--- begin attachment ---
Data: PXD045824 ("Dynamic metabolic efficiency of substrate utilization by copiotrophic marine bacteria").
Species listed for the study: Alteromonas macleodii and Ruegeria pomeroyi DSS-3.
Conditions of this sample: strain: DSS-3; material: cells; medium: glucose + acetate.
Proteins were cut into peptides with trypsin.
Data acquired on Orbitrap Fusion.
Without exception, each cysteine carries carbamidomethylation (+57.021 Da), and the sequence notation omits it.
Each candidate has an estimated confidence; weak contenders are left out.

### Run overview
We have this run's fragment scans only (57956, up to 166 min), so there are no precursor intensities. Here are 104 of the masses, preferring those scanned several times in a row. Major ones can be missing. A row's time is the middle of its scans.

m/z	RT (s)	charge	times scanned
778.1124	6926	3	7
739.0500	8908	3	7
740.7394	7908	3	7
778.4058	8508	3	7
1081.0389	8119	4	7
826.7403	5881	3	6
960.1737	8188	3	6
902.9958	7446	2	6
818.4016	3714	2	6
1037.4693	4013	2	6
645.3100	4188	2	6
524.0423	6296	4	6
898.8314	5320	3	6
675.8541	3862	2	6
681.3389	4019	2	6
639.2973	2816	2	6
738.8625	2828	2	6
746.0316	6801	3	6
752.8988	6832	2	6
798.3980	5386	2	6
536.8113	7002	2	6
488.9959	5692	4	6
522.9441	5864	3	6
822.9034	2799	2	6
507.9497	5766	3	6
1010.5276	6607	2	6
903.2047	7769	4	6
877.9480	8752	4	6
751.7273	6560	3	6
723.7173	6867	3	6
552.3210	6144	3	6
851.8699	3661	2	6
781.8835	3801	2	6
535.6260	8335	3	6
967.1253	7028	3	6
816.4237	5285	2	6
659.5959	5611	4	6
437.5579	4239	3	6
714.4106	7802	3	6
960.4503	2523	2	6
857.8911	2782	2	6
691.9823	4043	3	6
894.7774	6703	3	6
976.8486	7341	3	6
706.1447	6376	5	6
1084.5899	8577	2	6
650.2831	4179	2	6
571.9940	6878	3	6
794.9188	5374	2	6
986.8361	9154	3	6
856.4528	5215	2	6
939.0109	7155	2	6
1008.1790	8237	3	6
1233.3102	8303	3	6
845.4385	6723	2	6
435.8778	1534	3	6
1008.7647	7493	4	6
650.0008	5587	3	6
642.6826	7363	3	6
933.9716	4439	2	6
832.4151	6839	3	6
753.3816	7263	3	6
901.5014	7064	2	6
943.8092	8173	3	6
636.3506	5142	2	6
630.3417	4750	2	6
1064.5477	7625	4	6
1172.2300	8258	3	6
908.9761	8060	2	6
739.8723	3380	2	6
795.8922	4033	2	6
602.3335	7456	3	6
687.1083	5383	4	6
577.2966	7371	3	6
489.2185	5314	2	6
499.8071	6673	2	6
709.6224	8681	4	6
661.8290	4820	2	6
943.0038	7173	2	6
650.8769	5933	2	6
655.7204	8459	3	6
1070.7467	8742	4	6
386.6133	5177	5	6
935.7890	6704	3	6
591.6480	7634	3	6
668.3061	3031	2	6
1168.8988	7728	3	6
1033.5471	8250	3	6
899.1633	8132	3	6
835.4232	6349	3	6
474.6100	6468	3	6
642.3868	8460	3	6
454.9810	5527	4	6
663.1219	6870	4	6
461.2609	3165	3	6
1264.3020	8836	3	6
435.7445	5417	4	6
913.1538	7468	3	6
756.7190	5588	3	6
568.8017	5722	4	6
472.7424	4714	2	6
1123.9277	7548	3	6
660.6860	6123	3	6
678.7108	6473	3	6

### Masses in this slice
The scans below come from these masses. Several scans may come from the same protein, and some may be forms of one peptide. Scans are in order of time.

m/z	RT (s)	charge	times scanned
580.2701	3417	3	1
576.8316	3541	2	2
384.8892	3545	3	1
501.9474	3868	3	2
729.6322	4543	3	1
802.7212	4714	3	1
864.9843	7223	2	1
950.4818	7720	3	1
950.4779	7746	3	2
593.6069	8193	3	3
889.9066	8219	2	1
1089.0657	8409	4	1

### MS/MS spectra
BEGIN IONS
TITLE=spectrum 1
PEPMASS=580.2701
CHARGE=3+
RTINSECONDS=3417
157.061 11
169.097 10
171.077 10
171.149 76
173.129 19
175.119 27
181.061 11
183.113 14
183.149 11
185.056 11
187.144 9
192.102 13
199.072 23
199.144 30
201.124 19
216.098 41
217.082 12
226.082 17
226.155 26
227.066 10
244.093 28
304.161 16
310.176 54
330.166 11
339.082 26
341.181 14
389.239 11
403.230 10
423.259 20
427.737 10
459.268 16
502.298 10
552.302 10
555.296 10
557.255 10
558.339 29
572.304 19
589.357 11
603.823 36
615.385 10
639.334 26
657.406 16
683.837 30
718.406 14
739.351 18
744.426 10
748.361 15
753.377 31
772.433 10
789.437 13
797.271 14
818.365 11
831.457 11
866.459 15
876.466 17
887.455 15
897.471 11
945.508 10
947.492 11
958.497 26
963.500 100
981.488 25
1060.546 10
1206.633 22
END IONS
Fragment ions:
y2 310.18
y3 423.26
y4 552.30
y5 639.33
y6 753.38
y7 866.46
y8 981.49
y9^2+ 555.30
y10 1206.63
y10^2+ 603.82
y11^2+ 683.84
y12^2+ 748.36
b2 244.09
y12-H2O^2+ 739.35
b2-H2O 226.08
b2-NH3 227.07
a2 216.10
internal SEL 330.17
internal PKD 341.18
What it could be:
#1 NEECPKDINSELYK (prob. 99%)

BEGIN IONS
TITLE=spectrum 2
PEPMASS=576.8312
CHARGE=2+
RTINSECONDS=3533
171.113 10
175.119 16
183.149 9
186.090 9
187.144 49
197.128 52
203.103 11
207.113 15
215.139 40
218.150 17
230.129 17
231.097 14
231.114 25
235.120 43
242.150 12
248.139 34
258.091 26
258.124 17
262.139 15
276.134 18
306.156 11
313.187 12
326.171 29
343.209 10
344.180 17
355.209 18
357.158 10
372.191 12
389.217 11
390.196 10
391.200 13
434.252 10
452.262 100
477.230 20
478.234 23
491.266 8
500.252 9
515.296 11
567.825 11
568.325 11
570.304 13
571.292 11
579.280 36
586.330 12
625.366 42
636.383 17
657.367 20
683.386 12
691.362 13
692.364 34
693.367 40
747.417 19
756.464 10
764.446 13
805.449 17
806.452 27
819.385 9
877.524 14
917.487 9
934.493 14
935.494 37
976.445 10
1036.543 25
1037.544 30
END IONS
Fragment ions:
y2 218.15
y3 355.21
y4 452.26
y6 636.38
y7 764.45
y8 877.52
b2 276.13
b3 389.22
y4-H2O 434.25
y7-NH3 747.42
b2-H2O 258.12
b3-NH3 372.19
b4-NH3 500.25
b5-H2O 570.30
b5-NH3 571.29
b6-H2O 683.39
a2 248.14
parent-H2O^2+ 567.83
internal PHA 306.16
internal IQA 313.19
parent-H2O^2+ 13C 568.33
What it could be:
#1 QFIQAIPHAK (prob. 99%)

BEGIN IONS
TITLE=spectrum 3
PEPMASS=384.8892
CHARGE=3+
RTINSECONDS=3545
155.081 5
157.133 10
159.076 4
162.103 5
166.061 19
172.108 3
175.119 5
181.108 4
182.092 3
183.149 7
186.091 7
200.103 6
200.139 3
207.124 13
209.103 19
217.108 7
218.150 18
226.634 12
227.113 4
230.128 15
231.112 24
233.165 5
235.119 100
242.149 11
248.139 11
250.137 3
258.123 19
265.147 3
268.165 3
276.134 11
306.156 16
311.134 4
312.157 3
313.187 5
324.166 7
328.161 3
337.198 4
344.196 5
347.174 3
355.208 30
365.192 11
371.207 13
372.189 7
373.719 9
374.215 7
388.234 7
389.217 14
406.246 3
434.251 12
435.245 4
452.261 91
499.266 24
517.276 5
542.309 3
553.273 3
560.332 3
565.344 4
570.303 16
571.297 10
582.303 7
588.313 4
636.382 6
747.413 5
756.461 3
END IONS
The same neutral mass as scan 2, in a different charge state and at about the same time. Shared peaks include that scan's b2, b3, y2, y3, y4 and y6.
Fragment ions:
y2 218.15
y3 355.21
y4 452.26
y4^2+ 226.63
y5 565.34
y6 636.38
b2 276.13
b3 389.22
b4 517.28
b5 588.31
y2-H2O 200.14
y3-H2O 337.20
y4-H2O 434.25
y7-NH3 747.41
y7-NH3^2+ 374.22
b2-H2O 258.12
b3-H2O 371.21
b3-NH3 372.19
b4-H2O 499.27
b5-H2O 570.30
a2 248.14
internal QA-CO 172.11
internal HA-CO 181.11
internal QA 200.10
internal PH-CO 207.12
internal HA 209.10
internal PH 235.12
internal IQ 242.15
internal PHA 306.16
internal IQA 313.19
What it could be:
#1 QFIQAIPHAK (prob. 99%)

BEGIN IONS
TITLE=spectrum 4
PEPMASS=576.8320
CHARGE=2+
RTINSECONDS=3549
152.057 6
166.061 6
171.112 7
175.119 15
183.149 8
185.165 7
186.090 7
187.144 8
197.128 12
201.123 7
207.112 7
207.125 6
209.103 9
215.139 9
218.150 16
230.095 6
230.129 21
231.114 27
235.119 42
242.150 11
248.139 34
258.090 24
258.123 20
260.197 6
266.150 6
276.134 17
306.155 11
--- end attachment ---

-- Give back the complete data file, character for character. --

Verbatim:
Data: PXD045824 ("Dynamic metabolic efficiency of substrate utilization by copiotrophic marine bacteria").
Species listed for the study: Alteromonas macleodii and Ruegeria pomeroyi DSS-3.
Conditions of this sample: strain: DSS-3; material: cells; medium: glucose + acetate.
Proteins were cut into peptides with trypsin.
Data acquired on Orbitrap Fusion.
Without exception, each cysteine carries carbamidomethylation (+57.021 Da), and the sequence notation omits it.
Each candidate has an estimated confidence; weak contenders are left out.

### Run overview
We have this run's fragment scans only (57956, up to 166 min), so there are no precursor intensities. Here are 104 of the masses, preferring those scanned several times in a row. Major ones can be missing. A row's time is the middle of its scans.

m/z	RT (s)	charge	times scanned
778.1124	6926	3	7
739.0500	8908	3	7
740.7394	7908	3	7
778.4058	8508	3	7
1081.0389	8119	4	7
826.7403	5881	3	6
960.1737	8188	3	6
902.9958	7446	2	6
818.4016	3714	2	6
1037.4693	4013	2	6
645.3100	4188	2	6
524.0423	6296	4	6
898.8314	5320	3	6
675.8541	3862	2	6
681.3389	4019	2	6
639.2973	2816	2	6
738.8625	2828	2	6
746.0316	6801	3	6
752.8988	6832	2	6
798.3980	5386	2	6
536.8113	7002	2	6
488.9959	5692	4	6
522.9441	5864	3	6
822.9034	2799	2	6
507.9497	5766	3	6
1010.5276	6607	2	6
903.2047	7769	4	6
877.9480	8752	4	6
751.7273	6560	3	6
723.7173	6867	3	6
552.3210	6144	3	6
851.8699	3661	2	6
781.8835	3801	2	6
535.6260	8335	3	6
967.1253	7028	3	6
816.4237	5285	2	6
659.5959	5611	4	6
437.5579	4239	3	6
714.4106	7802	3	6
960.4503	2523	2	6
857.8911	2782	2	6
691.9823	4043	3	6
894.7774	6703	3	6
976.8486	7341	3	6
706.1447	6376	5	6
1084.5899	8577	2	6
650.2831	4179	2	6
571.9940	6878	3	6
794.9188	5374	2	6
986.8361	9154	3	6
856.4528	5215	2	6
939.0109	7155	2	6
1008.1790	8237	3	6
1233.3102	8303	3	6
845.4385	6723	2	6
435.8778	1534	3	6
1008.7647	7493	4	6
650.0008	5587	3	6
642.6826	7363	3	6
933.9716	4439	2	6
832.4151	6839	3	6
753.3816	7263	3	6
901.5014	7064	2	6
943.8092	8173	3	6
636.3506	5142	2	6
630.3417	4750	2	6
1064.5477	7625	4	6
1172.2300	8258	3	6
908.9761	8060	2	6
739.8723	3380	2	6
795.8922	4033	2	6
602.3335	7456	3	6
687.1083	5383	4	6
577.2966	7371	3	6
489.2185	5314	2	6
499.8071	6673	2	6
709.6224	8681	4	6
661.8290	4820	2	6
943.0038	7173	2	6
650.8769	5933	2	6
655.7204	8459	3	6
1070.7467	8742	4	6
386.6133	5177	5	6
935.7890	6704	3	6
591.6480	7634	3	6
668.3061	3031	2	6
1168.8988	7728	3	6
1033.5471	8250	3	6
899.1633	8132	3	6
835.4232	6349	3	6
474.6100	6468	3	6
642.3868	8460	3	6
454.9810	5527	4	6
663.1219	6870	4	6
461.2609	3165	3	6
1264.3020	8836	3	6
435.7445	5417	4	6
913.1538	7468	3	6
756.7190	5588	3	6
568.8017	5722	4	6
472.7424	4714	2	6
1123.9277	7548	3	6
660.6860	6123	3	6
678.7108	6473	3	6

### Masses in this slice
The scans below come from these masses. Several scans may come from the same protein, and some may be forms of one peptide. Scans are in order of time.

m/z	RT (s)	charge	times scanned
580.2701	3417	3	1
576.8316	3541	2	2
384.8892	3545	3	1
501.9474	3868	3	2
729.6322	4543	3	1
802.7212	4714	3	1
864.9843	7223	2	1
950.4818	7720	3	1
950.4779	7746	3	2
593.6069	8193	3	3
889.9066	8219	2	1
1089.0657	8409	4	1

### MS/MS spectra
BEGIN IONS
TITLE=spectrum 1
PEPMASS=580.2701
CHARGE=3+
RTINSECONDS=3417
157.061 11
169.097 10
171.077 10
171.149 76
173.129 19
175.119 27
181.061 11
183.113 14
183.149 11
185.056 11
187.144 9
192.102 13
199.072 23
199.144 30
201.124 19
216.098 41
217.082 12
226.082 17
226.155 26
227.066 10
244.093 28
304.161 16
310.176 54
330.166 11
339.082 26
341.181 14
389.239 11
403.230 10
423.259 20
427.737 10
459.268 16
502.298 10
552.302 10
555.296 10
557.255 10
558.339 29
572.304 19
589.357 11
603.823 36
615.385 10
639.334 26
657.406 16
683.837 30
718.406 14
739.351 18
744.426 10
748.361 15
753.377 31
772.433 10
789.437 13
797.271 14
818.365 11
831.457 11
866.459 15
876.466 17
887.455 15
897.471 11
945.508 10
947.492 11
958.497 26
963.500 100
981.488 25
1060.546 10
1206.633 22
END IONS
Fragment ions:
y2 310.18
y3 423.26
y4 552.30
y5 639.33
y6 753.38
y7 866.46
y8 981.49
y9^2+ 555.30
y10 1206.63
y10^2+ 603.82
y11^2+ 683.84
y12^2+ 748.36
b2 244.09
y12-H2O^2+ 739.35
b2-H2O 226.08
b2-NH3 227.07
a2 216.10
internal SEL 330.17
internal PKD 341.18
What it could be:
#1 NEECPKDINSELYK (prob. 99%)

BEGIN IONS
TITLE=spectrum 2
PEPMASS=576.8312
CHARGE=2+
RTINSECONDS=3533
171.113 10
175.119 16
183.149 9
186.090 9
187.144 49
197.128 52
203.103 11
207.113 15
215.139 40
218.150 17
230.129 17
231.097 14
231.114 25
235.120 43
242.150 12
248.139 34
258.091 26
258.124 17
262.139 15
276.134 18
306.156 11
313.187 12
326.171 29
343.209 10
344.180 17
355.209 18
357.158 10
372.191 12
389.217 11
390.196 10
391.200 13
434.252 10
452.262 100
477.230 20
478.234 23
491.266 8
500.252 9
515.296 11
567.825 11
568.325 11
570.304 13
571.292 11
579.280 36
586.330 12
625.366 42
636.383 17
657.367 20
683.386 12
691.362 13
692.364 34
693.367 40
747.417 19
756.464 10
764.446 13
805.449 17
806.452 27
819.385 9
877.524 14
917.487 9
934.493 14
935.494 37
976.445 10
1036.543 25
1037.544 30
END IONS
Fragment ions:
y2 218.15
y3 355.21
y4 452.26
y6 636.38
y7 764.45
y8 877.52
b2 276.13
b3 389.22
y4-H2O 434.25
y7-NH3 747.42
b2-H2O 258.12
b3-NH3 372.19
b4-NH3 500.25
b5-H2O 570.30
b5-NH3 571.29
b6-H2O 683.39
a2 248.14
parent-H2O^2+ 567.83
internal PHA 306.16
internal IQA 313.19
parent-H2O^2+ 13C 568.33
What it could be:
#1 QFIQAIPHAK (prob. 99%)

BEGIN IONS
TITLE=spectrum 3
PEPMASS=384.8892
CHARGE=3+
RTINSECONDS=3545
155.081 5
157.133 10
159.076 4
162.103 5
166.061 19
172.108 3
175.119 5
181.108 4
182.092 3
183.149 7
186.091 7
200.103 6
200.139 3
207.124 13
209.103 19
217.108 7
218.150 18
226.634 12
227.113 4
230.128 15
231.112 24
233.165 5
235.119 100
242.149 11
248.139 11
250.137 3
258.123 19
265.147 3
268.165 3
276.134 11
306.156 16
311.134 4
312.157 3
313.187 5
324.166 7
328.161 3
337.198 4
344.196 5
347.174 3
355.208 30
365.192 11
371.207 13
372.189 7
373.719 9
374.215 7
388.234 7
389.217 14
406.246 3
434.251 12
435.245 4
452.261 91
499.266 24
517.276 5
542.309 3
553.273 3
560.332 3
565.344 4
570.303 16
571.297 10
582.303 7
588.313 4
636.382 6
747.413 5
756.461 3
END IONS
The same neutral mass as scan 2, in a different charge state and at about the same time. Shared peaks include that scan's b2, b3, y2, y3, y4 and y6.
Fragment ions:
y2 218.15
y3 355.21
y4 452.26
y4^2+ 226.63
y5 565.34
y6 636.38
b2 276.13
b3 389.22
b4 517.28
b5 588.31
y2-H2O 200.14
y3-H2O 337.20
y4-H2O 434.25
y7-NH3 747.41
y7-NH3^2+ 374.22
b2-H2O 258.12
b3-H2O 371.21
b3-NH3 372.19
b4-H2O 499.27
b5-H2O 570.30
a2 248.14
internal QA-CO 172.11
internal HA-CO 181.11
internal QA 200.10
internal PH-CO 207.12
internal HA 209.10
internal PH 235.12
internal IQ 242.15
internal PHA 306.16
internal IQA 313.19
What it could be:
#1 QFIQAIPHAK (prob. 99%)

BEGIN IONS
TITLE=spectrum 4
PEPMASS=576.8320
CHARGE=2+
RTINSECONDS=3549
152.057 6
166.061 6
171.112 7
175.119 15
183.149 8
185.165 7
186.090 7
187.144 8
197.128 12
201.123 7
207.112 7
207.125 6
209.103 9
215.139 9
218.150 16
230.095 6
230.129 21
231.114 27
235.119 42
242.150 11
248.139 34
258.090 24
258.123 20
260.197 6
266.150 6
276.134 17
306.155 11